KRAUTHAMMER: But Maliki knows that the Americans are not going to stay there forever. And what we ought to do, rather than argue about troop levels, is to try and see if we can change his government, either leaving him at the head or somebody else, so you remove the elements who are restraining him from doing what he has to do.

Isn't that precisely what we're trying to do now?

KRAUTHAMMER: That is our policy, but if you're going to announce a withdrawal, nothing is going to happen. It'll make it a lot worse.

HUME: Next up with the panel, the issue of gay marriage gets into the Virginia Senate race. Where else will it go? The president weighs in as well. Be right back.



BUSH: Yesterday, New Jersey, we had another activist court issue a ruling that raises doubts about the institution of marriage.

GEORGE ALLEN (R), VIRGINIA: The families's the most important and I'm standing with values that marriage should be between one man and one woman, my opponent's against that and I think that shows he's out of touch.


HUME: George Allen's in the race of his life down there in Virginia and he was quick to try to seize on the gay marriage issue. There is a gay marriage ban in effect on the ballot in Virginia and in seven other states. So does the New Jersey ruling inject this into the fall campaign in a way that might be meaningful one way or the other in terms of the outcome of the election beyond the ballot measures -- Mort.

KONDRACKE: Well, I think not as much it would have been had this been a Massachusetts-style decision mandating that marriage was legal. What the court did in this case was to say that gay couples are entitled to all the rights of marriage, but that they bumped it to the legislature and in fact demanded that the legislature act within 180 days to define either by marriage or by some other terms these equal rights. Civil unions would be the easiest way out of this situation Vermont-style.

HUME: Does the Supreme Court have the authority to order a legislature to do something?

LIASSON: They can request, yeah.

HUME: Order it to do something?

KONDRACKE: Well, the.

HUME: I don't know the answer I'm just.

KONDRACKE: I don't know. Look, personally, it seems to me if marriage is a civil institution, forget about the religious aspects of it, that people are -- people who are gay ought to be allowed -- ought to be allowed to have the same rights of adoption and visitation in hospitals and stuff like that and that a constitutional court is entitled -- I haven't read the New Jersey constitution, but you know, the principle of equal rights would seem to imply that they ought to be treated equally.

LIASSON: Look, I don't know if you can call this a late October surprise, because I guess people knew that it was on the docket up there, but I think this is one of those things, late in the campaign, that can have an effect. I don't think it is a seismic effect, but there are two states, Virginia, as you just heard George Allen just talk about, there is an amendment on the ballot there -- he badly needs to energize his conservative base, he's running neck-and-neck with this complete neophyte under-funded opponent, Jim Webb, who, by the way, says he's also -- believes that marriage should be against one man, one woman.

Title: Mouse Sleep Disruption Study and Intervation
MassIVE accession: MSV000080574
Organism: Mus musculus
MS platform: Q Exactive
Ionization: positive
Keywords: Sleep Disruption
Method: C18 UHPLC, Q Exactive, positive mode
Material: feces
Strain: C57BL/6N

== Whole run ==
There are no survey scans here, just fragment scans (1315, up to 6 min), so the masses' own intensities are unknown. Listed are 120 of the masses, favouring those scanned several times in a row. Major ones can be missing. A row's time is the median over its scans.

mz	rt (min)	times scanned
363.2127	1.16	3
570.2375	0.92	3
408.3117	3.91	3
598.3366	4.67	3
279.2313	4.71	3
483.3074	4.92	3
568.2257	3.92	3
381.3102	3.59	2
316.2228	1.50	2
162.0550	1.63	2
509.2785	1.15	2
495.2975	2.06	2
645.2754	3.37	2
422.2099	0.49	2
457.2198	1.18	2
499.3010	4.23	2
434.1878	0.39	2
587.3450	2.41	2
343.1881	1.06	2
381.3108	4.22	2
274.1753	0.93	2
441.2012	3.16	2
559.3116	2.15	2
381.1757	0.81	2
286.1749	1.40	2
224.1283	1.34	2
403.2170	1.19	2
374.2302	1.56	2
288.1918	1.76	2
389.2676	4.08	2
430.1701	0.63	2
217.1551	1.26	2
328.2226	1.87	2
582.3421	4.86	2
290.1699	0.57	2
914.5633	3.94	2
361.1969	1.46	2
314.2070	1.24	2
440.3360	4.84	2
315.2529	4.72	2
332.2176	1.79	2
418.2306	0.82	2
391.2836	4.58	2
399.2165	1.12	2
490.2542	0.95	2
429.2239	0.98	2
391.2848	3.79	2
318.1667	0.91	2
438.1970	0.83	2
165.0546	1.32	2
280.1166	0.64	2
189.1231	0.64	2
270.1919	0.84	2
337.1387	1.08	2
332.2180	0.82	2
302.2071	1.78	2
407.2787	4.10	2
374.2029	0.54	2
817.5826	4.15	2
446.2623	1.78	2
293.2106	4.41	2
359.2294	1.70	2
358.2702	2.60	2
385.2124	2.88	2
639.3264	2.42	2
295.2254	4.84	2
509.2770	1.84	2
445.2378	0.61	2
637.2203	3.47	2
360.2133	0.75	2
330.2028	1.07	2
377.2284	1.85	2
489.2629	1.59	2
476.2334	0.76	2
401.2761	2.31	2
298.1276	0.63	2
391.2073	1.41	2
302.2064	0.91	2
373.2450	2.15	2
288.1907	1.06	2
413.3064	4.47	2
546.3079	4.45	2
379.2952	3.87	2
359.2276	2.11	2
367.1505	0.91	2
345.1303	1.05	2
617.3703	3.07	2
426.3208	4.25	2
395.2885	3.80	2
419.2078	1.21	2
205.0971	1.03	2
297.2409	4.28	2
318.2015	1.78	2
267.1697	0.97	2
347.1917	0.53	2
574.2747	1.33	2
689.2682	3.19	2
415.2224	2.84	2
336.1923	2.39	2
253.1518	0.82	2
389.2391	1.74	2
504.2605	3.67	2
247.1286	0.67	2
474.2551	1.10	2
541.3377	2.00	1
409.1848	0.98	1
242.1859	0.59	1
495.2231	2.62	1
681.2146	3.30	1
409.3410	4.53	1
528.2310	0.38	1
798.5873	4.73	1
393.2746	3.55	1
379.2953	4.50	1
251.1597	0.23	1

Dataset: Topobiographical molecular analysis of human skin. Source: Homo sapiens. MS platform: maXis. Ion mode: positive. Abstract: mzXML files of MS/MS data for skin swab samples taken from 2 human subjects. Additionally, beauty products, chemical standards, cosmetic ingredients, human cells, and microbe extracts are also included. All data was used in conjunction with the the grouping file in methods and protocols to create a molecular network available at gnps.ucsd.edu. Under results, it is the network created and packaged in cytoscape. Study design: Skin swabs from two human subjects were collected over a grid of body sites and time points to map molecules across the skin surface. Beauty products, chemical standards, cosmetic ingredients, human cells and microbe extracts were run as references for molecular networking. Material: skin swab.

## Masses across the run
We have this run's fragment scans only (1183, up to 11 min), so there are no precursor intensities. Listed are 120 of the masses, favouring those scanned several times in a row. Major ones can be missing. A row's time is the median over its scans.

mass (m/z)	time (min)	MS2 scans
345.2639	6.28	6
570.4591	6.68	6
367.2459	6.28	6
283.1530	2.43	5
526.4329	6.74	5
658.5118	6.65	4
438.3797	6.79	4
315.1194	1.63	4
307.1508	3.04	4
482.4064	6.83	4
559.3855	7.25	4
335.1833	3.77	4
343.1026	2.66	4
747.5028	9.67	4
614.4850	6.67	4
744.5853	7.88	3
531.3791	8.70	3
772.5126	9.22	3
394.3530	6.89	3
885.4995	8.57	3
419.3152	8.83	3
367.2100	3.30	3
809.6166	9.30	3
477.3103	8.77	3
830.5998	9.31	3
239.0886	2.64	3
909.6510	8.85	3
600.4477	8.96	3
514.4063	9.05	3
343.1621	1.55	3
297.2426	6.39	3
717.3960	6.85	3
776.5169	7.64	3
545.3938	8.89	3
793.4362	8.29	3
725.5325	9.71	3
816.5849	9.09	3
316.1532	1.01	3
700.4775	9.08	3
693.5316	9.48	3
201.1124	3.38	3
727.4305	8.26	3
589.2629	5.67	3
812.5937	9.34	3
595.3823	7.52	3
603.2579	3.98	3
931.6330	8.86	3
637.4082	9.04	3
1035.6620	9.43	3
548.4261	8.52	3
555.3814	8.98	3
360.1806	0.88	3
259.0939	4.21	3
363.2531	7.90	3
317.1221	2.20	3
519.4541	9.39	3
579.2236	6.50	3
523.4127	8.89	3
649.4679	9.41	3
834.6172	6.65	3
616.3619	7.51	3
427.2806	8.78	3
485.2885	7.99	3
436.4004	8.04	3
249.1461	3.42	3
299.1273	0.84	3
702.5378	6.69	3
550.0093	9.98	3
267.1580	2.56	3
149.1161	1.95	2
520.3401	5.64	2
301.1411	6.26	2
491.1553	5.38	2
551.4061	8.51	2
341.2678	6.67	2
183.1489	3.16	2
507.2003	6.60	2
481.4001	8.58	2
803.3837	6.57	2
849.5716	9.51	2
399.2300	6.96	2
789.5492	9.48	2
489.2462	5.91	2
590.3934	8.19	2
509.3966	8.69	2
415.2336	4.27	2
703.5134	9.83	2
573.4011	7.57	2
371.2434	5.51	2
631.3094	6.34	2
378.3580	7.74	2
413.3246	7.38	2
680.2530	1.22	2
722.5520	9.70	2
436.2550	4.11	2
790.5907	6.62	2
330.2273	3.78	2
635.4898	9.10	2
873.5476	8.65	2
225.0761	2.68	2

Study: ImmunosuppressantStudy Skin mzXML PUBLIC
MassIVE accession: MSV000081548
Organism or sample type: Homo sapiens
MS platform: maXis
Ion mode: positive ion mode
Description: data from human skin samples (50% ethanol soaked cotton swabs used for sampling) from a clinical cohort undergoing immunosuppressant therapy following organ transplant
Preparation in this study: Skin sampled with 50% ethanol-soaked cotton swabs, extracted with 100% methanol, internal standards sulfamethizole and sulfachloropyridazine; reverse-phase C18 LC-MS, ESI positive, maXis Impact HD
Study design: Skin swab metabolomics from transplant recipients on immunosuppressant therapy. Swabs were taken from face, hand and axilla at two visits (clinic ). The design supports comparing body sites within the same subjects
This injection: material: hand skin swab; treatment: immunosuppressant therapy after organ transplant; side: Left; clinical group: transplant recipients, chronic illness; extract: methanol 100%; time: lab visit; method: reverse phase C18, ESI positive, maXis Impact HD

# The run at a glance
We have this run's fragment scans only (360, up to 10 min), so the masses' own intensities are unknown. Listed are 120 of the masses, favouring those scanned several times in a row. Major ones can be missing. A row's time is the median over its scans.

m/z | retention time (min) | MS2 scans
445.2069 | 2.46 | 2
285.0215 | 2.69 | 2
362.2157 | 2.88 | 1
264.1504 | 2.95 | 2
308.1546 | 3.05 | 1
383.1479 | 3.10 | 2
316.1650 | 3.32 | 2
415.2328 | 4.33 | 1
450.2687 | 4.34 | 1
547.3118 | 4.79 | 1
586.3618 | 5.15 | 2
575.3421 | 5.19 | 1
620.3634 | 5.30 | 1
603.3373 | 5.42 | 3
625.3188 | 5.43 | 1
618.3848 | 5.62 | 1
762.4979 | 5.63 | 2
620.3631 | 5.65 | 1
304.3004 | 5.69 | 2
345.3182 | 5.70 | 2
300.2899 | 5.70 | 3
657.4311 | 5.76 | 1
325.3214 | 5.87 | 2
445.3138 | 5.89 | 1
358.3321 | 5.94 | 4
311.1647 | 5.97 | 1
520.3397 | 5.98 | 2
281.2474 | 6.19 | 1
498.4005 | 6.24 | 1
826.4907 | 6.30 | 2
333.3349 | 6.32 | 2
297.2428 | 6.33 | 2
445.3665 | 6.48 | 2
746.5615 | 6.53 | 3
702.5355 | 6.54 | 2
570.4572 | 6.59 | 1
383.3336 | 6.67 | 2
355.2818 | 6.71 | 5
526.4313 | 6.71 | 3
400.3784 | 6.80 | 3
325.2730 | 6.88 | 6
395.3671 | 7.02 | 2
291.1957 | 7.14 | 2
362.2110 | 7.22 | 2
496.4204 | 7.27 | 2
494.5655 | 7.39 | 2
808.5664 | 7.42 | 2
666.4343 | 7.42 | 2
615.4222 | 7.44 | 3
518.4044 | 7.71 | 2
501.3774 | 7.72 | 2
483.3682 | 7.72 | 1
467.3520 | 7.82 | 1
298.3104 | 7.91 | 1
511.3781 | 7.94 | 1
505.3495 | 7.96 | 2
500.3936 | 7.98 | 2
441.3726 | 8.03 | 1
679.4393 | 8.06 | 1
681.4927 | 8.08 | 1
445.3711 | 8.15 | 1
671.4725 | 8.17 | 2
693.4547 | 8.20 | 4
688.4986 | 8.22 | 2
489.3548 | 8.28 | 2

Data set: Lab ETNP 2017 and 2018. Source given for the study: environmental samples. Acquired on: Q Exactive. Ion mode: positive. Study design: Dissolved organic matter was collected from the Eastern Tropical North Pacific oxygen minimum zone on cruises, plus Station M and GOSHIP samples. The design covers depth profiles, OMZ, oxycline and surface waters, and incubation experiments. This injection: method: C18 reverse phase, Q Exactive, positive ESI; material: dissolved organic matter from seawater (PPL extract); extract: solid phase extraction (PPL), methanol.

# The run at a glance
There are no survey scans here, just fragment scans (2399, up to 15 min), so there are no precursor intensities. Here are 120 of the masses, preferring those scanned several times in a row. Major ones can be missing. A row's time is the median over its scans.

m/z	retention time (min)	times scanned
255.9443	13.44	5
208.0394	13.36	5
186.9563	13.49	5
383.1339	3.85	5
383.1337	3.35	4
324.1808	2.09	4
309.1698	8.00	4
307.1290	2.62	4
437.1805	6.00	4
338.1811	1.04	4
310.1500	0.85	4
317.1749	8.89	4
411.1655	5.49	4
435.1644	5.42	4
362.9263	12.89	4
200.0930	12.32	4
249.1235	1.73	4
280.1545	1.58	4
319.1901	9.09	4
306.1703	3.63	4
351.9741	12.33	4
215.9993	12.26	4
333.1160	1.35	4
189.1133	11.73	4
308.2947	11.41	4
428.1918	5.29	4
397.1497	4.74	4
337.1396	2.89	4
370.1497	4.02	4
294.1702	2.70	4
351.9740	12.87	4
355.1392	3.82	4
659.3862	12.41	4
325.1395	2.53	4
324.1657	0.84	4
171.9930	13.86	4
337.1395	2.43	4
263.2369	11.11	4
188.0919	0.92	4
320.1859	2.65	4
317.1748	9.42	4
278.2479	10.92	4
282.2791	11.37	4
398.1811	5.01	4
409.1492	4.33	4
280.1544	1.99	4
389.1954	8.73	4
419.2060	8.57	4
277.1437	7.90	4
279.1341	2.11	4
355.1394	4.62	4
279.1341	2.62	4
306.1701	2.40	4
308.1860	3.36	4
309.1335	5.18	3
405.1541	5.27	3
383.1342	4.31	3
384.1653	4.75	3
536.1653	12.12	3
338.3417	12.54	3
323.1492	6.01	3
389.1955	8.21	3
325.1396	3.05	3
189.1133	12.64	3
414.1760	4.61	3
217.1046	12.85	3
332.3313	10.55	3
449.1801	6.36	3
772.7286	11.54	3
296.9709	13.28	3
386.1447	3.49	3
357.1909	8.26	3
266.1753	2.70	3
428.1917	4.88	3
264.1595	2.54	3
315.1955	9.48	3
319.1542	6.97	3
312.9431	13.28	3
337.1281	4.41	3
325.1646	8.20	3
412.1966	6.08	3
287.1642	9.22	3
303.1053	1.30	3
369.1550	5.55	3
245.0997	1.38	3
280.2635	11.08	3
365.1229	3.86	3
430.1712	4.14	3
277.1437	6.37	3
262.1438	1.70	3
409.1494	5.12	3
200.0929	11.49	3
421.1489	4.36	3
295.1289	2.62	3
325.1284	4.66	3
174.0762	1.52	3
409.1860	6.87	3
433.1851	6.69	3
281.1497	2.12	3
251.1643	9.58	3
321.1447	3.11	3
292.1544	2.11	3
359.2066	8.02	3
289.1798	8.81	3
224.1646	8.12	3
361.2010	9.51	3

HUME: But he's against the amendment.

LIASSON: Yes. And in Tennessee, another incredibly close race, there's a gay marriage amendment on the ballot. So, you know, you'd think that at least in those states, and of course perhaps in New Jersey, which doesn't have the same number of Christian conservatives, but at least it's state where the ruling came down, might help the Republicans in all of those battles.

KRAUTHAMMER: I don't think it's going to have an effect in Tennessee because, Ford, the Democrat who's a moderate, is against gay marriage and in favor of the constitutional amendment, so he's covered on that. And it's not going to have an effect in New Jersey either because of the incredibly clever and political way in which this court wrote its opinion. It essentially left it open -- it did order the legislature to actually change its laws, which of course happens...

LIASSON: But I thought conservatives wanted the court to.

KRAUTHAMMER: .in America and Banana Republics, but it allowed it to choose whether to call it a marriage or civil union. But the real scandal is how do you get the courts ordering the legislature to do this? We're the only country in the West -- I mean, what we're doing here is exactly what happened on abortion where a court decided, and tike it off the table of the other institutions of our Democracy.

LIASSON: But this is the opposite.

KRAUTHAMMER: We are the -- no, this is -- a legislature is going to have to do what the court tells it to do.


LIASSON: .it is not the court.

HUME: No, no, no what he's saying is, it set the boundaries and then ordered the legislature to meet them.


KONDRACKE: Well, of course.

LIASSON: But the legislature could decide that we don't want.

KRAUTHAMMER: It's deciding only on what word it's going to use, not on the entire idea of having these essentially to marriage equal among hetero and homosexuals.

KONDRACKE: But the courts are always deciding what the Constitution says. What the law -- and this is an equal rights sort of case. I mean, it use to be that -- wait a second -- the U.S. Supreme Court decided that laws that said that sodomy was a crime were unconstitutional.

HUME: Right, that takes the law off the books because it violates the Constitution. But the court didn't then turn around and say to the Congress or the states, you must now pass different laws or some laws to enforce this.

KONDRACKE: Well, when the Brown versus Board of Education decision came down, the court said that by all deliberate speed that the schools must be integrated over -- you know, it didn't say when, but it said that they had to be done, that was legislating, if you like. And it seems to me that was based on equal rights. That's -- you know, that's part of the Constitution.

KRAUTHAMMER: These are decisions in every other country are decided by people either in referendum or in their representatives and not by rogue eminences.